Imitation of Life (1934)

Although the 1959 version of Fannie Hurst’s popular novel (with Lana Turner and Sandra Dee) is better known to many today, Hollywood’s first attempt to film the story of two mothers whose business success threatens their relationships with their daughters is a powerful film in its own right. Despite numerous differences, both pictures have one thing in common—the subplot about African-American Delilah (Louise Beavers) and her light-skinned daughter (Fredi Washington) who tries to pass for white, which upstages the main romantic plot featuring the film’s top-billed leading lady (Claudette Colbert). The original IMITATION OF LIFE is one of the most racially progressive Hollywood films made before the civil rights era. Some African-American journalists at the time objected to Beavers’ subservient position in Colbert’s household, particularly since she creates the pancake recipe that makes Colbert a millionaire. But black and white audiences alike were enthralled by the plight of Beavers’ daughter, as she tries to escape the limitations of a racist society. Ironically, Washington, herself a staunch civil rights activist, had earlier refused to further her career by trying to pass for white.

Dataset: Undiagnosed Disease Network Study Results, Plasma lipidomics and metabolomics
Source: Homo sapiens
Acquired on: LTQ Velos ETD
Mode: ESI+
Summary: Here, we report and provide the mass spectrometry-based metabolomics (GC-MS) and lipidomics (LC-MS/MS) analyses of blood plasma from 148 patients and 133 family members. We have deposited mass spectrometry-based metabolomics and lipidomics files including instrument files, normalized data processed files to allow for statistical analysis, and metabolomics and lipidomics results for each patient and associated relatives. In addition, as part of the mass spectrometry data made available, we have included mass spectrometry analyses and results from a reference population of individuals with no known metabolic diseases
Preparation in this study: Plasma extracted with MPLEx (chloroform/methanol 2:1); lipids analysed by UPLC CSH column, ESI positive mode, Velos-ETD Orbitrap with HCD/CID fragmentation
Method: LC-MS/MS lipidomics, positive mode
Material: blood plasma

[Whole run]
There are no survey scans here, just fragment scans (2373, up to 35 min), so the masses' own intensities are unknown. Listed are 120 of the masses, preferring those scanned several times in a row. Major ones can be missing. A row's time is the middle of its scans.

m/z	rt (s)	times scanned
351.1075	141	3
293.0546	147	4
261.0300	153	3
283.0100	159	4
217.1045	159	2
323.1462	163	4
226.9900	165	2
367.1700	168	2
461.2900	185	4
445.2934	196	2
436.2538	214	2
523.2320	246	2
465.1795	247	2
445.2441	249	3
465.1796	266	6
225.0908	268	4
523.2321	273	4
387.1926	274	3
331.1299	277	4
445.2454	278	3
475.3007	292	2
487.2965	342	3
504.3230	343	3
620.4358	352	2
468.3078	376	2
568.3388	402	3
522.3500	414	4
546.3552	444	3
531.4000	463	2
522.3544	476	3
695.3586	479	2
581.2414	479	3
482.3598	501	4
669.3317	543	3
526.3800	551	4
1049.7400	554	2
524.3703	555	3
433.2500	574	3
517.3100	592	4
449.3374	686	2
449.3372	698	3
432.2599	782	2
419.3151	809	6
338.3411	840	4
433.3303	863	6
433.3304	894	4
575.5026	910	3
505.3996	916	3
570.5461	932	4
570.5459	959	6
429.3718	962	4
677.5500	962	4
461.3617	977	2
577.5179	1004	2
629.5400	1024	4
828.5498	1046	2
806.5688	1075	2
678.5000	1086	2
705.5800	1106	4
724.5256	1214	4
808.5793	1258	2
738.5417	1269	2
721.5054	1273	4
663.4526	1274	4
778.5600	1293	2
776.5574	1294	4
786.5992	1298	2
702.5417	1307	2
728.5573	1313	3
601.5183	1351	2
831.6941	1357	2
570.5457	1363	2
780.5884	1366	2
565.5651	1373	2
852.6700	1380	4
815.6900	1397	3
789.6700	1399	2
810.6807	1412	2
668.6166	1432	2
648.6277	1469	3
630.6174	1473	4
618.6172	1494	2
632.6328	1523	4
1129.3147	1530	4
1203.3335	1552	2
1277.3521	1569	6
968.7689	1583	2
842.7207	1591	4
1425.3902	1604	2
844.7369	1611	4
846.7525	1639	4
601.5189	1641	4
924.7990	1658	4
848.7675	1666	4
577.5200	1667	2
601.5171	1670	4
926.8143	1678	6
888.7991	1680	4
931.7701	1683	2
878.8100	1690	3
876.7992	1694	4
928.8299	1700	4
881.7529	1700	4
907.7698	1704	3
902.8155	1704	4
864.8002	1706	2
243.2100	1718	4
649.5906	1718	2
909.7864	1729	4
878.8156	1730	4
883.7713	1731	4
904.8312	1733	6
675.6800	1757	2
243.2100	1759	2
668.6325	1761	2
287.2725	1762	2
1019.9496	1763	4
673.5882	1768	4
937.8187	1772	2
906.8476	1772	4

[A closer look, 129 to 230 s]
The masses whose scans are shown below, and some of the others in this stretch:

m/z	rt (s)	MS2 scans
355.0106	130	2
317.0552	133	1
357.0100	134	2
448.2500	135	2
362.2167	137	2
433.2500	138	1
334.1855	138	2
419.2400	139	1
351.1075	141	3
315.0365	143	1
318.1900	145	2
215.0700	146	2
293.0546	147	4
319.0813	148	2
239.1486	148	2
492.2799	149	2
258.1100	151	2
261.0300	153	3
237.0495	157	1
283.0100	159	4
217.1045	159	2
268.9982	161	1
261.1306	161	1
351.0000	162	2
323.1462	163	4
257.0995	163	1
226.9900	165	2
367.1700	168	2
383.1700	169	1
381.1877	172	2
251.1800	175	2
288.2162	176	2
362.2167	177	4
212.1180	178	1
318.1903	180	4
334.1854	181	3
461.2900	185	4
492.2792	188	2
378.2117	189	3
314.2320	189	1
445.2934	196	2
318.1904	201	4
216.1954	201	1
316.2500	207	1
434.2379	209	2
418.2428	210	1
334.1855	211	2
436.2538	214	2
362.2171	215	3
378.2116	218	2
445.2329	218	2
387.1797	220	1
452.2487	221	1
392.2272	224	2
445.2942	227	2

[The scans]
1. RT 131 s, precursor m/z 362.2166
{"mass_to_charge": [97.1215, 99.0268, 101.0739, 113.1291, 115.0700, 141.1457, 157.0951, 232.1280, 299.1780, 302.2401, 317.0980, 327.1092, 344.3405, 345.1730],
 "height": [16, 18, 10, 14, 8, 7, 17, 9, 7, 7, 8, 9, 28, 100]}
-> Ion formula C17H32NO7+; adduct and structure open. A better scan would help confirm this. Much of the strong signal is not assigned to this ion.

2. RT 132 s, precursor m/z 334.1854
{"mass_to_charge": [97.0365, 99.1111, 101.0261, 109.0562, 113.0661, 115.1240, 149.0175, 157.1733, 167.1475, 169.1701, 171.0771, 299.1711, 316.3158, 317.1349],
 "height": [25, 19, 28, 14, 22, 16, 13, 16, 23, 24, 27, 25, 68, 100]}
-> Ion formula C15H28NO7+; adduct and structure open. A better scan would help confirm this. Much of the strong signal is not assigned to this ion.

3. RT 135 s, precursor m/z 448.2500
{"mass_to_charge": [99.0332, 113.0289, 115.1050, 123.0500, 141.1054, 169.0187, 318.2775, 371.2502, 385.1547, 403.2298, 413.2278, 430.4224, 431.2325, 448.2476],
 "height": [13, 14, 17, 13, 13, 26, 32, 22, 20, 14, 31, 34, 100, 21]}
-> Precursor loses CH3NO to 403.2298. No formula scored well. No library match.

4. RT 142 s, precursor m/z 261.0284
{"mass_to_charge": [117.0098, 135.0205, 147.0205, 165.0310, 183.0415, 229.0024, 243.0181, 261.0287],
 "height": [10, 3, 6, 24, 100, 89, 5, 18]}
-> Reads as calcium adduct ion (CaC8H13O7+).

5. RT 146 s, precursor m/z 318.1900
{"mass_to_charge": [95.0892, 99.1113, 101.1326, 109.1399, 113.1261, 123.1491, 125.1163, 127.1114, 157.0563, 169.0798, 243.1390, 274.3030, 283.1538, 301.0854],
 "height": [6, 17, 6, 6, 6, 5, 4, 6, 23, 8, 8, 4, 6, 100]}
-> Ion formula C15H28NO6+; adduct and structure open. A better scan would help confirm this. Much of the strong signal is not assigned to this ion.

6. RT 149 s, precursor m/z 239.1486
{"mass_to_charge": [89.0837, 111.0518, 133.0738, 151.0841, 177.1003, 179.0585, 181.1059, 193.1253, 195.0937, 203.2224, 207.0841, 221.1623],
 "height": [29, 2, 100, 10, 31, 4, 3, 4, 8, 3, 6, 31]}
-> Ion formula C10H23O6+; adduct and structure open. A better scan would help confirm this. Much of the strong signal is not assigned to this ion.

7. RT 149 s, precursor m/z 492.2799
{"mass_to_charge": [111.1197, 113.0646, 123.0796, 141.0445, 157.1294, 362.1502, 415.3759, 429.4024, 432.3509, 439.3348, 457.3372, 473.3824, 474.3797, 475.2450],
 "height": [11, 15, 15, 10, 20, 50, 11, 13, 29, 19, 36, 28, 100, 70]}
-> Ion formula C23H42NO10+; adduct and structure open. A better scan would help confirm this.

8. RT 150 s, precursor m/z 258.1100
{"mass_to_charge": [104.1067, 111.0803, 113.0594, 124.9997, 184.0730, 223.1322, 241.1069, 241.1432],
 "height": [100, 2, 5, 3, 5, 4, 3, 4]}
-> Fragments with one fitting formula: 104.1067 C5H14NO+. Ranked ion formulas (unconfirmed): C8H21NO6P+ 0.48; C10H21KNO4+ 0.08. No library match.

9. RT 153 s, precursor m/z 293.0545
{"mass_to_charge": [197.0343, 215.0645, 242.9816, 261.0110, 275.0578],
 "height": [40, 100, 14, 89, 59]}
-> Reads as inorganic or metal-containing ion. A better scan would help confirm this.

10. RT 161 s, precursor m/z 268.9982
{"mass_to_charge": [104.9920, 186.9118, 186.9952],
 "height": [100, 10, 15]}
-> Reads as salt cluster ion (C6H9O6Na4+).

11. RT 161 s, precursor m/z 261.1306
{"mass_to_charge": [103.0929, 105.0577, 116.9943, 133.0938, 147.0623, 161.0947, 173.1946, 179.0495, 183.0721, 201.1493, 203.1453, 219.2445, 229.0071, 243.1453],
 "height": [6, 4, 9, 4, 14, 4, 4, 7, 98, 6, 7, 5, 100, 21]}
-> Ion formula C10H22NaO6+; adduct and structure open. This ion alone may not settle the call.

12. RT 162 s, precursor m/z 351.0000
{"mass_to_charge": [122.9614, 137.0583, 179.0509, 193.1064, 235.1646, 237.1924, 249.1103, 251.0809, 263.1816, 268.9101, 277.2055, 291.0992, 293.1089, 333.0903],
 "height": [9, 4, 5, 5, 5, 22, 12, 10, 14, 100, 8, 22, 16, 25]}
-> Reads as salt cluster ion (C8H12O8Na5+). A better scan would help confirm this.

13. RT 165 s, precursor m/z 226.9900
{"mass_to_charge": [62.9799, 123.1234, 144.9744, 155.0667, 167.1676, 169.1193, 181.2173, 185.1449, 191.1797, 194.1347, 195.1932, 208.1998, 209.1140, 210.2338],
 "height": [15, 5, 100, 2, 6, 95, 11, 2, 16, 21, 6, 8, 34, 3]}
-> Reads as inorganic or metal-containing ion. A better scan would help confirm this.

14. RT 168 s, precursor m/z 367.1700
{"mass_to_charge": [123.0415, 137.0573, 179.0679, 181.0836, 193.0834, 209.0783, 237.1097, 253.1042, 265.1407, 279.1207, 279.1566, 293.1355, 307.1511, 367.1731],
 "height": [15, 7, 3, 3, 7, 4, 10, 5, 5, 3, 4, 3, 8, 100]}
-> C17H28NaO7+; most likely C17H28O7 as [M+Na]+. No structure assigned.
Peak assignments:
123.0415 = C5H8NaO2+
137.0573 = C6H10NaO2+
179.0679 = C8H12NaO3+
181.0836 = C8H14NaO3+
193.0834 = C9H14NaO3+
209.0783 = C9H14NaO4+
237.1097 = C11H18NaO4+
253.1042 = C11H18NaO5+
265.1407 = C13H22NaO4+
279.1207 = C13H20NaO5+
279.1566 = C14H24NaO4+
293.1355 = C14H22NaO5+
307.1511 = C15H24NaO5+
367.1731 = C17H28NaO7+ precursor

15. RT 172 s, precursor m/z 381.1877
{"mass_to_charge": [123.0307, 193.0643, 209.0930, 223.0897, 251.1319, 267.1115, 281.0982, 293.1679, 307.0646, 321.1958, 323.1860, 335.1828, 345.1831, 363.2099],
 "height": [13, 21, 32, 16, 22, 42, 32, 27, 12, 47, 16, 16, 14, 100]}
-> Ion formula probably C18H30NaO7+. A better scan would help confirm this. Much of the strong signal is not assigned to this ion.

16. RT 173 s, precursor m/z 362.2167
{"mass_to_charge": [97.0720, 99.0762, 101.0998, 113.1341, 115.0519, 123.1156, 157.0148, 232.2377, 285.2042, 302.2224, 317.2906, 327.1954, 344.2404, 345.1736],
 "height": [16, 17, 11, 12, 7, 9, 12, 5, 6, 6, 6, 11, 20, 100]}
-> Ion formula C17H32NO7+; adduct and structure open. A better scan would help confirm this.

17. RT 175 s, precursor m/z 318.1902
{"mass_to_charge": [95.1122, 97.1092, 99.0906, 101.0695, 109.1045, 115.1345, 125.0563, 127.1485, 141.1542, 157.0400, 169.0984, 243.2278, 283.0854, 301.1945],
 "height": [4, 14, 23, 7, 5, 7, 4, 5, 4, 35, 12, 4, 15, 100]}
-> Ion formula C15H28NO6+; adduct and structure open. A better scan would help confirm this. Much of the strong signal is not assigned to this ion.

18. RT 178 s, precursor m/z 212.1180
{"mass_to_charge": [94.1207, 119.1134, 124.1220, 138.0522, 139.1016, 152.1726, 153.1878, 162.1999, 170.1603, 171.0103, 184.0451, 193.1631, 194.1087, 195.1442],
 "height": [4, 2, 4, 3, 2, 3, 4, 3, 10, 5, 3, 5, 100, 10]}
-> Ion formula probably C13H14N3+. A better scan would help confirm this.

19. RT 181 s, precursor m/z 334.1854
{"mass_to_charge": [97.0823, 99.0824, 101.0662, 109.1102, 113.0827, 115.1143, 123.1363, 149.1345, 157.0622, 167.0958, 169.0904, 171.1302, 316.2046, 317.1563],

Dir. John M. Stahl

In attendance: Donald Bogle